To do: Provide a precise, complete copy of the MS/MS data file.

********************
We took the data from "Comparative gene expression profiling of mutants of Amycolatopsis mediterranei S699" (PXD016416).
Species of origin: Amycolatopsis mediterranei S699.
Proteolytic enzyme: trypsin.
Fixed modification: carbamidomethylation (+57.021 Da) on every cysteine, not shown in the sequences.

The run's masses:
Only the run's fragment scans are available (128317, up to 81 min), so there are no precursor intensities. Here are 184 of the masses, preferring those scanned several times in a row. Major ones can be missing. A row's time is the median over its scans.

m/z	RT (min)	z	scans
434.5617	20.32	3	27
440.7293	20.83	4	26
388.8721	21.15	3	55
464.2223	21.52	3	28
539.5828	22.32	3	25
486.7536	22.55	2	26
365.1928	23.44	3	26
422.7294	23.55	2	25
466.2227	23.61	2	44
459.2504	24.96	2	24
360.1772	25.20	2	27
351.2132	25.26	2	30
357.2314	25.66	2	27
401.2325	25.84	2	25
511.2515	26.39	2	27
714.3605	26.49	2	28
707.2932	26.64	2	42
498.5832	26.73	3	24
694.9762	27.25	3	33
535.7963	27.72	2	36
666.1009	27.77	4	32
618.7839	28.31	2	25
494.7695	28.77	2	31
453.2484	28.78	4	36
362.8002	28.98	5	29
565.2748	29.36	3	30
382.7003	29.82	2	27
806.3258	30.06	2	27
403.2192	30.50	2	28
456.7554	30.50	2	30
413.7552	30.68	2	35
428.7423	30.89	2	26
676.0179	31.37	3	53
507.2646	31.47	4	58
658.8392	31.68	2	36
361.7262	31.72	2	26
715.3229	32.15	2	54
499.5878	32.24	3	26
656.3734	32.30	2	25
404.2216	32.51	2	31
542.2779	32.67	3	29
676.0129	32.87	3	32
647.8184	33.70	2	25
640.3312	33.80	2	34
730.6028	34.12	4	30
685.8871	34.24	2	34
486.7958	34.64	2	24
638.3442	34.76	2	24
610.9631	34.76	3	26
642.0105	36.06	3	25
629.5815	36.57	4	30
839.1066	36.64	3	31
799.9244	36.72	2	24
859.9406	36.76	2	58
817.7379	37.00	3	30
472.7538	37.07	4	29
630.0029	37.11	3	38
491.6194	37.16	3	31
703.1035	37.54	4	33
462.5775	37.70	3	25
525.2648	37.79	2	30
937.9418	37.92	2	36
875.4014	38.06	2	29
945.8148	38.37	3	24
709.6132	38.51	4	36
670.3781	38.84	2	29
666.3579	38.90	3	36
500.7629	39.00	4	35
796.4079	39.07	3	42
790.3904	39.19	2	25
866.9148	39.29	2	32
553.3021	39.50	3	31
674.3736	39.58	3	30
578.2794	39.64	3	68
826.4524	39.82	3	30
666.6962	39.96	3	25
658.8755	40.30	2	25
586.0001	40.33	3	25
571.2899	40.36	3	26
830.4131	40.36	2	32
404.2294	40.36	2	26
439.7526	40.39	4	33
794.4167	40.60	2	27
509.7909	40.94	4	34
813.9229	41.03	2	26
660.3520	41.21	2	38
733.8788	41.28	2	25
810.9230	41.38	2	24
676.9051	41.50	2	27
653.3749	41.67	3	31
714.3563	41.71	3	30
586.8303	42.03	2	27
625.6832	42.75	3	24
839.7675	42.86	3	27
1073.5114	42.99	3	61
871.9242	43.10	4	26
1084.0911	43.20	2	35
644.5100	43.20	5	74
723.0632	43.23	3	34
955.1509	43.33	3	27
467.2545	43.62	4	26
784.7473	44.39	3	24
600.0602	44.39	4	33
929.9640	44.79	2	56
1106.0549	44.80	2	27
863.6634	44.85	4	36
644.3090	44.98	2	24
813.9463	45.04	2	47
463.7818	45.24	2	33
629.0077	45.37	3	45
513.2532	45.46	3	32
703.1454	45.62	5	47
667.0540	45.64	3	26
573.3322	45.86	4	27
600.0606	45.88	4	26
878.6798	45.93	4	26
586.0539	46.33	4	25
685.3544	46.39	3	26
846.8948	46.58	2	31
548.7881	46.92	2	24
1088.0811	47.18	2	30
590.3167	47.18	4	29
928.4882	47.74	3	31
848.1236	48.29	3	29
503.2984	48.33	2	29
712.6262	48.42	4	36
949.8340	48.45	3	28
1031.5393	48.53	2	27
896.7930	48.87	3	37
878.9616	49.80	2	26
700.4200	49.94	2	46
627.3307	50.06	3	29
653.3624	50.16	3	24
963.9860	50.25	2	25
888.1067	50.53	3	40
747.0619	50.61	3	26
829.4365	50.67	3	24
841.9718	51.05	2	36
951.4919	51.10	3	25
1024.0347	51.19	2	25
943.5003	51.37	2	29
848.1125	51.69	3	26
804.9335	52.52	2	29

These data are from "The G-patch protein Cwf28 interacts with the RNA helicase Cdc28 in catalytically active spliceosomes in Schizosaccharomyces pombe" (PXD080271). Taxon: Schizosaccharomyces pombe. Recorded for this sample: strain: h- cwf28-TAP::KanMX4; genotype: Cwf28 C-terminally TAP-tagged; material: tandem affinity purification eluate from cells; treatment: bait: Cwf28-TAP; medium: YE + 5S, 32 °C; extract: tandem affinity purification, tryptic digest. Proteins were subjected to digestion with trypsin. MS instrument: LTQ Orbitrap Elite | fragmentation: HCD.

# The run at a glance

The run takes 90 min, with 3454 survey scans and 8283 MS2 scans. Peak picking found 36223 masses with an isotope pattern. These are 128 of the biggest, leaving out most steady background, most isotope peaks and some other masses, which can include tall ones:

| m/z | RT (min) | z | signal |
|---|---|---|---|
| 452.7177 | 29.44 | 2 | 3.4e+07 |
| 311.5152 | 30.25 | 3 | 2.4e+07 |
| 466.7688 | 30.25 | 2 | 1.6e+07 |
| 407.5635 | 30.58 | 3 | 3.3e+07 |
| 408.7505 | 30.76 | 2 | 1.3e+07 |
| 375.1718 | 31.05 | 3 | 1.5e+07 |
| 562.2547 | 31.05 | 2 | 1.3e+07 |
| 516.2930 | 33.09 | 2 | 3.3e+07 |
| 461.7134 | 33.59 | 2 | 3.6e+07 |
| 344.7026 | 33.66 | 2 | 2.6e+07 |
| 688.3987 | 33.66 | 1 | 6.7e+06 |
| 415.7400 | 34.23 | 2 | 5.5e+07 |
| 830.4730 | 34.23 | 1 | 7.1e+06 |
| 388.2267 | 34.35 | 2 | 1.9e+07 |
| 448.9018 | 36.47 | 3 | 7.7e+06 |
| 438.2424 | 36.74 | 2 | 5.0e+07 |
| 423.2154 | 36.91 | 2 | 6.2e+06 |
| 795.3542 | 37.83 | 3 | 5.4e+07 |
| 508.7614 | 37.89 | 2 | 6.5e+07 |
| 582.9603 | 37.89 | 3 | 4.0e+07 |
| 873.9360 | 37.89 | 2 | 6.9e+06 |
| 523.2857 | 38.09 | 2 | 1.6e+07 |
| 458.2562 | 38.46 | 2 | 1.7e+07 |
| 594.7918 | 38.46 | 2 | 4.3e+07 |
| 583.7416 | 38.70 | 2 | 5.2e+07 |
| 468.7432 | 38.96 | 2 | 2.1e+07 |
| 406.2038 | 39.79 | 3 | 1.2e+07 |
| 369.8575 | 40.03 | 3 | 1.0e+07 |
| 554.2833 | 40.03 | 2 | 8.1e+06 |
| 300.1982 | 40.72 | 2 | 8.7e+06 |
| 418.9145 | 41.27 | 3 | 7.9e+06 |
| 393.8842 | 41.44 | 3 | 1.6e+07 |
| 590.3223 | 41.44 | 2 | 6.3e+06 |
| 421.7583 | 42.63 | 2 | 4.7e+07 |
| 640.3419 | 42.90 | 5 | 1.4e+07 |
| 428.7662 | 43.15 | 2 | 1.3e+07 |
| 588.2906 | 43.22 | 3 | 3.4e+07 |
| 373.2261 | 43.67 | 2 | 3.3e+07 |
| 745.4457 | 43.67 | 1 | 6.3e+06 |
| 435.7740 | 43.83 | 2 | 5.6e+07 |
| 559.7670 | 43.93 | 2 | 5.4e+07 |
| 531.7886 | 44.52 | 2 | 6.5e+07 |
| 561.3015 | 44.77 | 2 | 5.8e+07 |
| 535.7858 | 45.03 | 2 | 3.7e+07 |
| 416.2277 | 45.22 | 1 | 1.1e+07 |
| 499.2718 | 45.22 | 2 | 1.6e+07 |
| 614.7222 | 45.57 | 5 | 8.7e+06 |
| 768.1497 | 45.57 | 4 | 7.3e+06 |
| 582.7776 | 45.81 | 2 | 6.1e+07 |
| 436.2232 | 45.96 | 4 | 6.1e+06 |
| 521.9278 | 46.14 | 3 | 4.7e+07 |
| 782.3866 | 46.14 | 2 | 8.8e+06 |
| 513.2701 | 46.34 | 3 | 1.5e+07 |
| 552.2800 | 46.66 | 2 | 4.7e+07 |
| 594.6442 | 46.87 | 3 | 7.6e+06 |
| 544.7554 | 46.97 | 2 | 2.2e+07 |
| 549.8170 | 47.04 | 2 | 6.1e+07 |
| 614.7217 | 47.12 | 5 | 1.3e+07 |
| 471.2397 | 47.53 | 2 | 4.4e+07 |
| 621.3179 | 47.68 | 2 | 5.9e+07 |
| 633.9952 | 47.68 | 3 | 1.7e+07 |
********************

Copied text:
We took the data from "Comparative gene expression profiling of mutants of Amycolatopsis mediterranei S699" (PXD016416).
Species of origin: Amycolatopsis mediterranei S699.
Proteolytic enzyme: trypsin.
Fixed modification: carbamidomethylation (+57.021 Da) on every cysteine, not shown in the sequences.

The run's masses:
Only the run's fragment scans are available (128317, up to 81 min), so there are no precursor intensities. Here are 184 of the masses, preferring those scanned several times in a row. Major ones can be missing. A row's time is the median over its scans.

m/z	RT (min)	z	scans
434.5617	20.32	3	27
440.7293	20.83	4	26
388.8721	21.15	3	55
464.2223	21.52	3	28
539.5828	22.32	3	25
486.7536	22.55	2	26
365.1928	23.44	3	26
422.7294	23.55	2	25
466.2227	23.61	2	44
459.2504	24.96	2	24
360.1772	25.20	2	27
351.2132	25.26	2	30
357.2314	25.66	2	27
401.2325	25.84	2	25
511.2515	26.39	2	27
714.3605	26.49	2	28
707.2932	26.64	2	42
498.5832	26.73	3	24
694.9762	27.25	3	33
535.7963	27.72	2	36
666.1009	27.77	4	32
618.7839	28.31	2	25
494.7695	28.77	2	31
453.2484	28.78	4	36
362.8002	28.98	5	29
565.2748	29.36	3	30
382.7003	29.82	2	27
806.3258	30.06	2	27
403.2192	30.50	2	28
456.7554	30.50	2	30
413.7552	30.68	2	35
428.7423	30.89	2	26
676.0179	31.37	3	53
507.2646	31.47	4	58
658.8392	31.68	2	36
361.7262	31.72	2	26
715.3229	32.15	2	54
499.5878	32.24	3	26
656.3734	32.30	2	25
404.2216	32.51	2	31
542.2779	32.67	3	29
676.0129	32.87	3	32
647.8184	33.70	2	25
640.3312	33.80	2	34
730.6028	34.12	4	30
685.8871	34.24	2	34
486.7958	34.64	2	24
638.3442	34.76	2	24
610.9631	34.76	3	26
642.0105	36.06	3	25
629.5815	36.57	4	30
839.1066	36.64	3	31
799.9244	36.72	2	24
859.9406	36.76	2	58
817.7379	37.00	3	30
472.7538	37.07	4	29
630.0029	37.11	3	38
491.6194	37.16	3	31
703.1035	37.54	4	33
462.5775	37.70	3	25
525.2648	37.79	2	30
937.9418	37.92	2	36
875.4014	38.06	2	29
945.8148	38.37	3	24
709.6132	38.51	4	36
670.3781	38.84	2	29
666.3579	38.90	3	36
500.7629	39.00	4	35
796.4079	39.07	3	42
790.3904	39.19	2	25
866.9148	39.29	2	32
553.3021	39.50	3	31
674.3736	39.58	3	30
578.2794	39.64	3	68
826.4524	39.82	3	30
666.6962	39.96	3	25
658.8755	40.30	2	25
586.0001	40.33	3	25
571.2899	40.36	3	26
830.4131	40.36	2	32
404.2294	40.36	2	26
439.7526	40.39	4	33
794.4167	40.60	2	27
509.7909	40.94	4	34
813.9229	41.03	2	26
660.3520	41.21	2	38
733.8788	41.28	2	25
810.9230	41.38	2	24
676.9051	41.50	2	27
653.3749	41.67	3	31
714.3563	41.71	3	30
586.8303	42.03	2	27
625.6832	42.75	3	24
839.7675	42.86	3	27
1073.5114	42.99	3	61
871.9242	43.10	4	26
1084.0911	43.20	2	35
644.5100	43.20	5	74
723.0632	43.23	3	34
955.1509	43.33	3	27
467.2545	43.62	4	26
784.7473	44.39	3	24
600.0602	44.39	4	33
929.9640	44.79	2	56
1106.0549	44.80	2	27
863.6634	44.85	4	36
644.3090	44.98	2	24
813.9463	45.04	2	47
463.7818	45.24	2	33
629.0077	45.37	3	45
513.2532	45.46	3	32
703.1454	45.62	5	47
667.0540	45.64	3	26
573.3322	45.86	4	27
600.0606	45.88	4	26
878.6798	45.93	4	26
586.0539	46.33	4	25
685.3544	46.39	3	26
846.8948	46.58	2	31
548.7881	46.92	2	24
1088.0811	47.18	2	30
590.3167	47.18	4	29
928.4882	47.74	3	31
848.1236	48.29	3	29
503.2984	48.33	2	29
712.6262	48.42	4	36
949.8340	48.45	3	28
1031.5393	48.53	2	27
896.7930	48.87	3	37
878.9616	49.80	2	26
700.4200	49.94	2	46
627.3307	50.06	3	29
653.3624	50.16	3	24
963.9860	50.25	2	25
888.1067	50.53	3	40
747.0619	50.61	3	26
829.4365	50.67	3	24
841.9718	51.05	2	36
951.4919	51.10	3	25
1024.0347	51.19	2	25
943.5003	51.37	2	29
848.1125	51.69	3	26
804.9335	52.52	2	29

These data are from "The G-patch protein Cwf28 interacts with the RNA helicase Cdc28 in catalytically active spliceosomes in Schizosaccharomyces pombe" (PXD080271). Taxon: Schizosaccharomyces pombe. Recorded for this sample: strain: h- cwf28-TAP::KanMX4; genotype: Cwf28 C-terminally TAP-tagged; material: tandem affinity purification eluate from cells; treatment: bait: Cwf28-TAP; medium: YE + 5S, 32 °C; extract: tandem affinity purification, tryptic digest. Proteins were subjected to digestion with trypsin. MS instrument: LTQ Orbitrap Elite | fragmentation: HCD.

# The run at a glance

The run takes 90 min, with 3454 survey scans and 8283 MS2 scans. Peak picking found 36223 masses with an isotope pattern. These are 128 of the biggest, leaving out most steady background, most isotope peaks and some other masses, which can include tall ones:

| m/z | RT (min) | z | signal |
|---|---|---|---|
| 452.7177 | 29.44 | 2 | 3.4e+07 |
| 311.5152 | 30.25 | 3 | 2.4e+07 |
| 466.7688 | 30.25 | 2 | 1.6e+07 |
| 407.5635 | 30.58 | 3 | 3.3e+07 |
| 408.7505 | 30.76 | 2 | 1.3e+07 |
| 375.1718 | 31.05 | 3 | 1.5e+07 |
| 562.2547 | 31.05 | 2 | 1.3e+07 |
| 516.2930 | 33.09 | 2 | 3.3e+07 |
| 461.7134 | 33.59 | 2 | 3.6e+07 |
| 344.7026 | 33.66 | 2 | 2.6e+07 |
| 688.3987 | 33.66 | 1 | 6.7e+06 |
| 415.7400 | 34.23 | 2 | 5.5e+07 |
| 830.4730 | 34.23 | 1 | 7.1e+06 |
| 388.2267 | 34.35 | 2 | 1.9e+07 |
| 448.9018 | 36.47 | 3 | 7.7e+06 |
| 438.2424 | 36.74 | 2 | 5.0e+07 |
| 423.2154 | 36.91 | 2 | 6.2e+06 |
| 795.3542 | 37.83 | 3 | 5.4e+07 |
| 508.7614 | 37.89 | 2 | 6.5e+07 |
| 582.9603 | 37.89 | 3 | 4.0e+07 |
| 873.9360 | 37.89 | 2 | 6.9e+06 |
| 523.2857 | 38.09 | 2 | 1.6e+07 |
| 458.2562 | 38.46 | 2 | 1.7e+07 |
| 594.7918 | 38.46 | 2 | 4.3e+07 |
| 583.7416 | 38.70 | 2 | 5.2e+07 |
| 468.7432 | 38.96 | 2 | 2.1e+07 |
| 406.2038 | 39.79 | 3 | 1.2e+07 |
| 369.8575 | 40.03 | 3 | 1.0e+07 |
| 554.2833 | 40.03 | 2 | 8.1e+06 |
| 300.1982 | 40.72 | 2 | 8.7e+06 |
| 418.9145 | 41.27 | 3 | 7.9e+06 |
| 393.8842 | 41.44 | 3 | 1.6e+07 |
| 590.3223 | 41.44 | 2 | 6.3e+06 |
| 421.7583 | 42.63 | 2 | 4.7e+07 |
| 640.3419 | 42.90 | 5 | 1.4e+07 |
| 428.7662 | 43.15 | 2 | 1.3e+07 |
| 588.2906 | 43.22 | 3 | 3.4e+07 |
| 373.2261 | 43.67 | 2 | 3.3e+07 |
| 745.4457 | 43.67 | 1 | 6.3e+06 |
| 435.7740 | 43.83 | 2 | 5.6e+07 |
| 559.7670 | 43.93 | 2 | 5.4e+07 |
| 531.7886 | 44.52 | 2 | 6.5e+07 |
| 561.3015 | 44.77 | 2 | 5.8e+07 |
| 535.7858 | 45.03 | 2 | 3.7e+07 |
| 416.2277 | 45.22 | 1 | 1.1e+07 |
| 499.2718 | 45.22 | 2 | 1.6e+07 |
| 614.7222 | 45.57 | 5 | 8.7e+06 |
| 768.1497 | 45.57 | 4 | 7.3e+06 |
| 582.7776 | 45.81 | 2 | 6.1e+07 |
| 436.2232 | 45.96 | 4 | 6.1e+06 |
| 521.9278 | 46.14 | 3 | 4.7e+07 |
| 782.3866 | 46.14 | 2 | 8.8e+06 |
| 513.2701 | 46.34 | 3 | 1.5e+07 |
| 552.2800 | 46.66 | 2 | 4.7e+07 |
| 594.6442 | 46.87 | 3 | 7.6e+06 |
| 544.7554 | 46.97 | 2 | 2.2e+07 |
| 549.8170 | 47.04 | 2 | 6.1e+07 |
| 614.7217 | 47.12 | 5 | 1.3e+07 |
| 471.2397 | 47.53 | 2 | 4.4e+07 |
| 621.3179 | 47.68 | 2 | 5.9e+07 |
| 633.9952 | 47.68 | 3 | 1.7e+07 |